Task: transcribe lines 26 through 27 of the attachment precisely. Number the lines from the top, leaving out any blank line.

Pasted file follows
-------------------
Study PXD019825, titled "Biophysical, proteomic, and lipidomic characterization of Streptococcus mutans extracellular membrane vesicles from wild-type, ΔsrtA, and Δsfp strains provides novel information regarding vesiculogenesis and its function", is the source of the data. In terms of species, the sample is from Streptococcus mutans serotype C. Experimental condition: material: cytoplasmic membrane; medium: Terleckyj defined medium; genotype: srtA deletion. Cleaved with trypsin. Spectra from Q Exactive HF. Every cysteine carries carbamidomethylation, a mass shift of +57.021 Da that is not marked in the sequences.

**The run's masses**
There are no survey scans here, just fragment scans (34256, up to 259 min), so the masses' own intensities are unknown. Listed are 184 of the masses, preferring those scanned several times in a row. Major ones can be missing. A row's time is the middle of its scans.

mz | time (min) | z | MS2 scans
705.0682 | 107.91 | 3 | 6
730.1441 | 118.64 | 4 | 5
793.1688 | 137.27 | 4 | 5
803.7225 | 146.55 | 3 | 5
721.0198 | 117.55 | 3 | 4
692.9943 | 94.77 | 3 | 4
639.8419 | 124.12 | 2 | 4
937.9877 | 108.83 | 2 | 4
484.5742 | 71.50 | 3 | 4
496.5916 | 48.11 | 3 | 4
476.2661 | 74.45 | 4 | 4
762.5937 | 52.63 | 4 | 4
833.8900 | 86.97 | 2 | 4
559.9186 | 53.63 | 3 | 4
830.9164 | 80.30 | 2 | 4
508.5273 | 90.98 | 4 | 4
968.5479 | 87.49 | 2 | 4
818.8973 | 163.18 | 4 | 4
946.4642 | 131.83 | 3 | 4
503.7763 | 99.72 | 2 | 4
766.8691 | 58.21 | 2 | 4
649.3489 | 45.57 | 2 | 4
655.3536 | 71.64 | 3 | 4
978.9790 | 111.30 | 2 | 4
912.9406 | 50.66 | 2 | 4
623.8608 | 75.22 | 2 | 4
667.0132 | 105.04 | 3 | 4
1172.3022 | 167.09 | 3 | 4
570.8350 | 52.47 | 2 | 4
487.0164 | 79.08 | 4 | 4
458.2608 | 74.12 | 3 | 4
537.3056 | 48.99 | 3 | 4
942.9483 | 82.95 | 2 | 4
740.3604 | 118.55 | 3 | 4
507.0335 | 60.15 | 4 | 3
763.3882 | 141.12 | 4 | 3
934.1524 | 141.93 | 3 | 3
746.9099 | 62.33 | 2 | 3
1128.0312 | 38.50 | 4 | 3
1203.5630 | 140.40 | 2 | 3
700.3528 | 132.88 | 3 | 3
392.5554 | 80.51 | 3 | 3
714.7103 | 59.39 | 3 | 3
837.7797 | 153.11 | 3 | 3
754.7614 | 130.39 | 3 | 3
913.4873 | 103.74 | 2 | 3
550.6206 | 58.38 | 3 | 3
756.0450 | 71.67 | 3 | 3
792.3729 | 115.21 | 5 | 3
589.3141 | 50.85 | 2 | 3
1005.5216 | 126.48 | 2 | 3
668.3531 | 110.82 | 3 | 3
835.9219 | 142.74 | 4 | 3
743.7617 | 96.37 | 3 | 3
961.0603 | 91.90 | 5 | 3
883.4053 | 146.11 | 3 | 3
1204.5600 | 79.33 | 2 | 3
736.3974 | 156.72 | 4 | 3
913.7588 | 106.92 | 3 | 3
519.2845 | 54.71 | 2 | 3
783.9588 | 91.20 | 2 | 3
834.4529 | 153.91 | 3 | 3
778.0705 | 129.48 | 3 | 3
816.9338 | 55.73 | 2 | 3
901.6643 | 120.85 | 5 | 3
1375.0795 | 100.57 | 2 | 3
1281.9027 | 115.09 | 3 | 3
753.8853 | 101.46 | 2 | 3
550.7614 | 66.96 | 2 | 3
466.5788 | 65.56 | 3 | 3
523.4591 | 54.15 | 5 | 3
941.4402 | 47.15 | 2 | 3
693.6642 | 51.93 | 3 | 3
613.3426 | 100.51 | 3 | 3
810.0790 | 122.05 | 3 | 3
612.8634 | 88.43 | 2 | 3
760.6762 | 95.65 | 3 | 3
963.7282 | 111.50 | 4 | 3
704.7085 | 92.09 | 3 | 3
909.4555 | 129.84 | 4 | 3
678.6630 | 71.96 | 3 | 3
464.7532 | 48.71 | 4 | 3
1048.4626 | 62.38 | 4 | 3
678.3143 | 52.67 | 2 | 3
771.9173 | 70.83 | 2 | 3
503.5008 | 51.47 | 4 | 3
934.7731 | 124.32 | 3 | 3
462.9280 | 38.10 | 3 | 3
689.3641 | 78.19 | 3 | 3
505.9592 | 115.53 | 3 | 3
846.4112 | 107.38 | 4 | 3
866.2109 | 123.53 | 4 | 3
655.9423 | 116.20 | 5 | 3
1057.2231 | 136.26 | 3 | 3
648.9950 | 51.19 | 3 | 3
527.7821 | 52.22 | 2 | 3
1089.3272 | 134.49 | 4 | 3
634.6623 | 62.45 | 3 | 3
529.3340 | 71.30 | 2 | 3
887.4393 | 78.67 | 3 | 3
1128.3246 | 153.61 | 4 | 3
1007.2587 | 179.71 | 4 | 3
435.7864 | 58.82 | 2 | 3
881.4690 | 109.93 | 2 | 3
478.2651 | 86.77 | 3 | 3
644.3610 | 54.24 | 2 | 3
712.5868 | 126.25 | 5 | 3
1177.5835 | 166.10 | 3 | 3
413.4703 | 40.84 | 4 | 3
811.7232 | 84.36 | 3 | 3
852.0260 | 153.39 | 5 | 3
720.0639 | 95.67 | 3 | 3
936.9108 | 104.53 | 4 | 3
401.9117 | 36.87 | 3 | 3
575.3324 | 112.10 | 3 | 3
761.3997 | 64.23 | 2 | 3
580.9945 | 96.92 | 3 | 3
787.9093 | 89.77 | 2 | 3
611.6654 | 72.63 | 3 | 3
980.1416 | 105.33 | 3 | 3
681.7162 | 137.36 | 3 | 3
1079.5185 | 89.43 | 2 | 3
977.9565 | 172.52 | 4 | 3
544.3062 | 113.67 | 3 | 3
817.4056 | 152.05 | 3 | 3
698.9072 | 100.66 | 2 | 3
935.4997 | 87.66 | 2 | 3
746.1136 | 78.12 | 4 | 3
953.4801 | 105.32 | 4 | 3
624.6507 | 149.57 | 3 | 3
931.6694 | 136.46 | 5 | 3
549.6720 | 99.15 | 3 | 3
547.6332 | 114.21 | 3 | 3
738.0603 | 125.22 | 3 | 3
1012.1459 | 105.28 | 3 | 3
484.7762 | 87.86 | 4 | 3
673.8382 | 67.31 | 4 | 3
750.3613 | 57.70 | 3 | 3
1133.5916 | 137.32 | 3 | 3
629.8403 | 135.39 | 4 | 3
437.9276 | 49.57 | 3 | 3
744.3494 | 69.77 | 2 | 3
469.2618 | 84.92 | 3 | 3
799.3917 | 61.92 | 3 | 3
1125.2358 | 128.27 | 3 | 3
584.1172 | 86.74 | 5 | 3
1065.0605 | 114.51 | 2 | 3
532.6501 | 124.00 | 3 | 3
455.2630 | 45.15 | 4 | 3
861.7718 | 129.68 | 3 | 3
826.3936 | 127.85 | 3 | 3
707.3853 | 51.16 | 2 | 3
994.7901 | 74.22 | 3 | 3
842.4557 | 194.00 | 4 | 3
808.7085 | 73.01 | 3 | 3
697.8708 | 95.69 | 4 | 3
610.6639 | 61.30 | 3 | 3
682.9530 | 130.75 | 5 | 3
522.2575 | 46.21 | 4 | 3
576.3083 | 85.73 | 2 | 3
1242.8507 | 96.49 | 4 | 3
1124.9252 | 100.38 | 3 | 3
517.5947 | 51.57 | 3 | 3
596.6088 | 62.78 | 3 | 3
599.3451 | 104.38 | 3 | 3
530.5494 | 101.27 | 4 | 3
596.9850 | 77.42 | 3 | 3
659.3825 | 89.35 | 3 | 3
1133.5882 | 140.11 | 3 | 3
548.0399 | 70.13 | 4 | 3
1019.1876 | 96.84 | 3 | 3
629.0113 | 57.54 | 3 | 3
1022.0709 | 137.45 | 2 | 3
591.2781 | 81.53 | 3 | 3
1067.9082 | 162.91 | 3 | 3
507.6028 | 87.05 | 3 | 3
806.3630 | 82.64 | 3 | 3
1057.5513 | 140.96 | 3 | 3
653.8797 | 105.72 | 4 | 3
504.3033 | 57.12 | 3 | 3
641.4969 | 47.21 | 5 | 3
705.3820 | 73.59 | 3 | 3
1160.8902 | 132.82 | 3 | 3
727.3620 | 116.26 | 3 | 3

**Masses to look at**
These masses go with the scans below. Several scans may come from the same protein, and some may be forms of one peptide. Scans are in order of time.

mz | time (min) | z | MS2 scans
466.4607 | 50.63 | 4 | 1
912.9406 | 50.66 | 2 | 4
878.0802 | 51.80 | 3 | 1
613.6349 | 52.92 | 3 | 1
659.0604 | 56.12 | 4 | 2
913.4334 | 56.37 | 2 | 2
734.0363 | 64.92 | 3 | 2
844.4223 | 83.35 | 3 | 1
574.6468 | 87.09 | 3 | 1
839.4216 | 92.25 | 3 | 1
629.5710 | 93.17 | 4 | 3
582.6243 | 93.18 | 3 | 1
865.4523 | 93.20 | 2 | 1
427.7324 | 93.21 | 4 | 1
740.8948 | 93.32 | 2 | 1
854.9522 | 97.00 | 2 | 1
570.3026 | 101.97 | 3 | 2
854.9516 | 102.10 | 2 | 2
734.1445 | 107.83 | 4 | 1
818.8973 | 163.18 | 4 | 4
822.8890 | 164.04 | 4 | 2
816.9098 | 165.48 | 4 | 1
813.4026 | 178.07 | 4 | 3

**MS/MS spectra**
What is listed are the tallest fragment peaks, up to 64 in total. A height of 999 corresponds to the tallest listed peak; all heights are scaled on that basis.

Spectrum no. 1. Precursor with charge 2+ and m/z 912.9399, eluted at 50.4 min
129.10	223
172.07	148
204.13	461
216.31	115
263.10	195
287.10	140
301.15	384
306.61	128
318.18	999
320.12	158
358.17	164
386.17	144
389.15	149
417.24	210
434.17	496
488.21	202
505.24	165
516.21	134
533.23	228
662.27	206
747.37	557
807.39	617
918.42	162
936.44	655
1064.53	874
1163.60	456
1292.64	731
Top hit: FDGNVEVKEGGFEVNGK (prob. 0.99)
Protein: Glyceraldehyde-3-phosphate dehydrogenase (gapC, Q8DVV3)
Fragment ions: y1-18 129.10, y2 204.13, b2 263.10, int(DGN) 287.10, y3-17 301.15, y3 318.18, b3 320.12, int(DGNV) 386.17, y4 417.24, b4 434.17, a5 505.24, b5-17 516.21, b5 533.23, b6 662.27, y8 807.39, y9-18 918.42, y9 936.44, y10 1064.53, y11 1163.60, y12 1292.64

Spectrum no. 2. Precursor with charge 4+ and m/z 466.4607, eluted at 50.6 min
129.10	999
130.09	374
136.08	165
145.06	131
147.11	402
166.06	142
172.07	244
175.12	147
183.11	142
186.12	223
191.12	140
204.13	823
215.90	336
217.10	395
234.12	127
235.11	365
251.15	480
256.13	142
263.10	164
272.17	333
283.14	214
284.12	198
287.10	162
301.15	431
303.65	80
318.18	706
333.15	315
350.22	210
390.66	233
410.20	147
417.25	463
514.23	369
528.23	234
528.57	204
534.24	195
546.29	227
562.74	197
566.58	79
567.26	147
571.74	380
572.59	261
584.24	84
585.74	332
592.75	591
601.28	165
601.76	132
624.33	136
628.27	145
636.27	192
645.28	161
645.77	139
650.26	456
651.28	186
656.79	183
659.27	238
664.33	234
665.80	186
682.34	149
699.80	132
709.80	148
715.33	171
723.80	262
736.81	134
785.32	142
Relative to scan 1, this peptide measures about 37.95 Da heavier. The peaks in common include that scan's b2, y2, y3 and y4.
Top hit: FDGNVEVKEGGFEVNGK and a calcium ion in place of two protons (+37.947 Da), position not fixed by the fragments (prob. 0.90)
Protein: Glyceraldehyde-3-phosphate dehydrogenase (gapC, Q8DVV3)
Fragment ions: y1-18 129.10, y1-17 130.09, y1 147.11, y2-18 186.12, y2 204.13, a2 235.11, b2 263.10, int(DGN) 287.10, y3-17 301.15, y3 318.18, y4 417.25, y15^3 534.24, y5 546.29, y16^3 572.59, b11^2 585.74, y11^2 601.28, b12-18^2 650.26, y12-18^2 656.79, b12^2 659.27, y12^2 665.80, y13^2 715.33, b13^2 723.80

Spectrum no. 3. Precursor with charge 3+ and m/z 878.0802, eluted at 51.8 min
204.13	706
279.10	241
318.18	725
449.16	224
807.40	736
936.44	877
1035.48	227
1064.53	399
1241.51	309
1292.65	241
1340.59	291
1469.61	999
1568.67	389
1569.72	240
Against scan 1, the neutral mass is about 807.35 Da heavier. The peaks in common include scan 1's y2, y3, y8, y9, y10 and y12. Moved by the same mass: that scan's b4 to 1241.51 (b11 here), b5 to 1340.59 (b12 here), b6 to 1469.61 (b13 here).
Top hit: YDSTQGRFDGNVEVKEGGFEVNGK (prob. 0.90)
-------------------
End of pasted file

649.3489 | 45.57 | 2 | 4
655.3536 | 71.64 | 3 | 4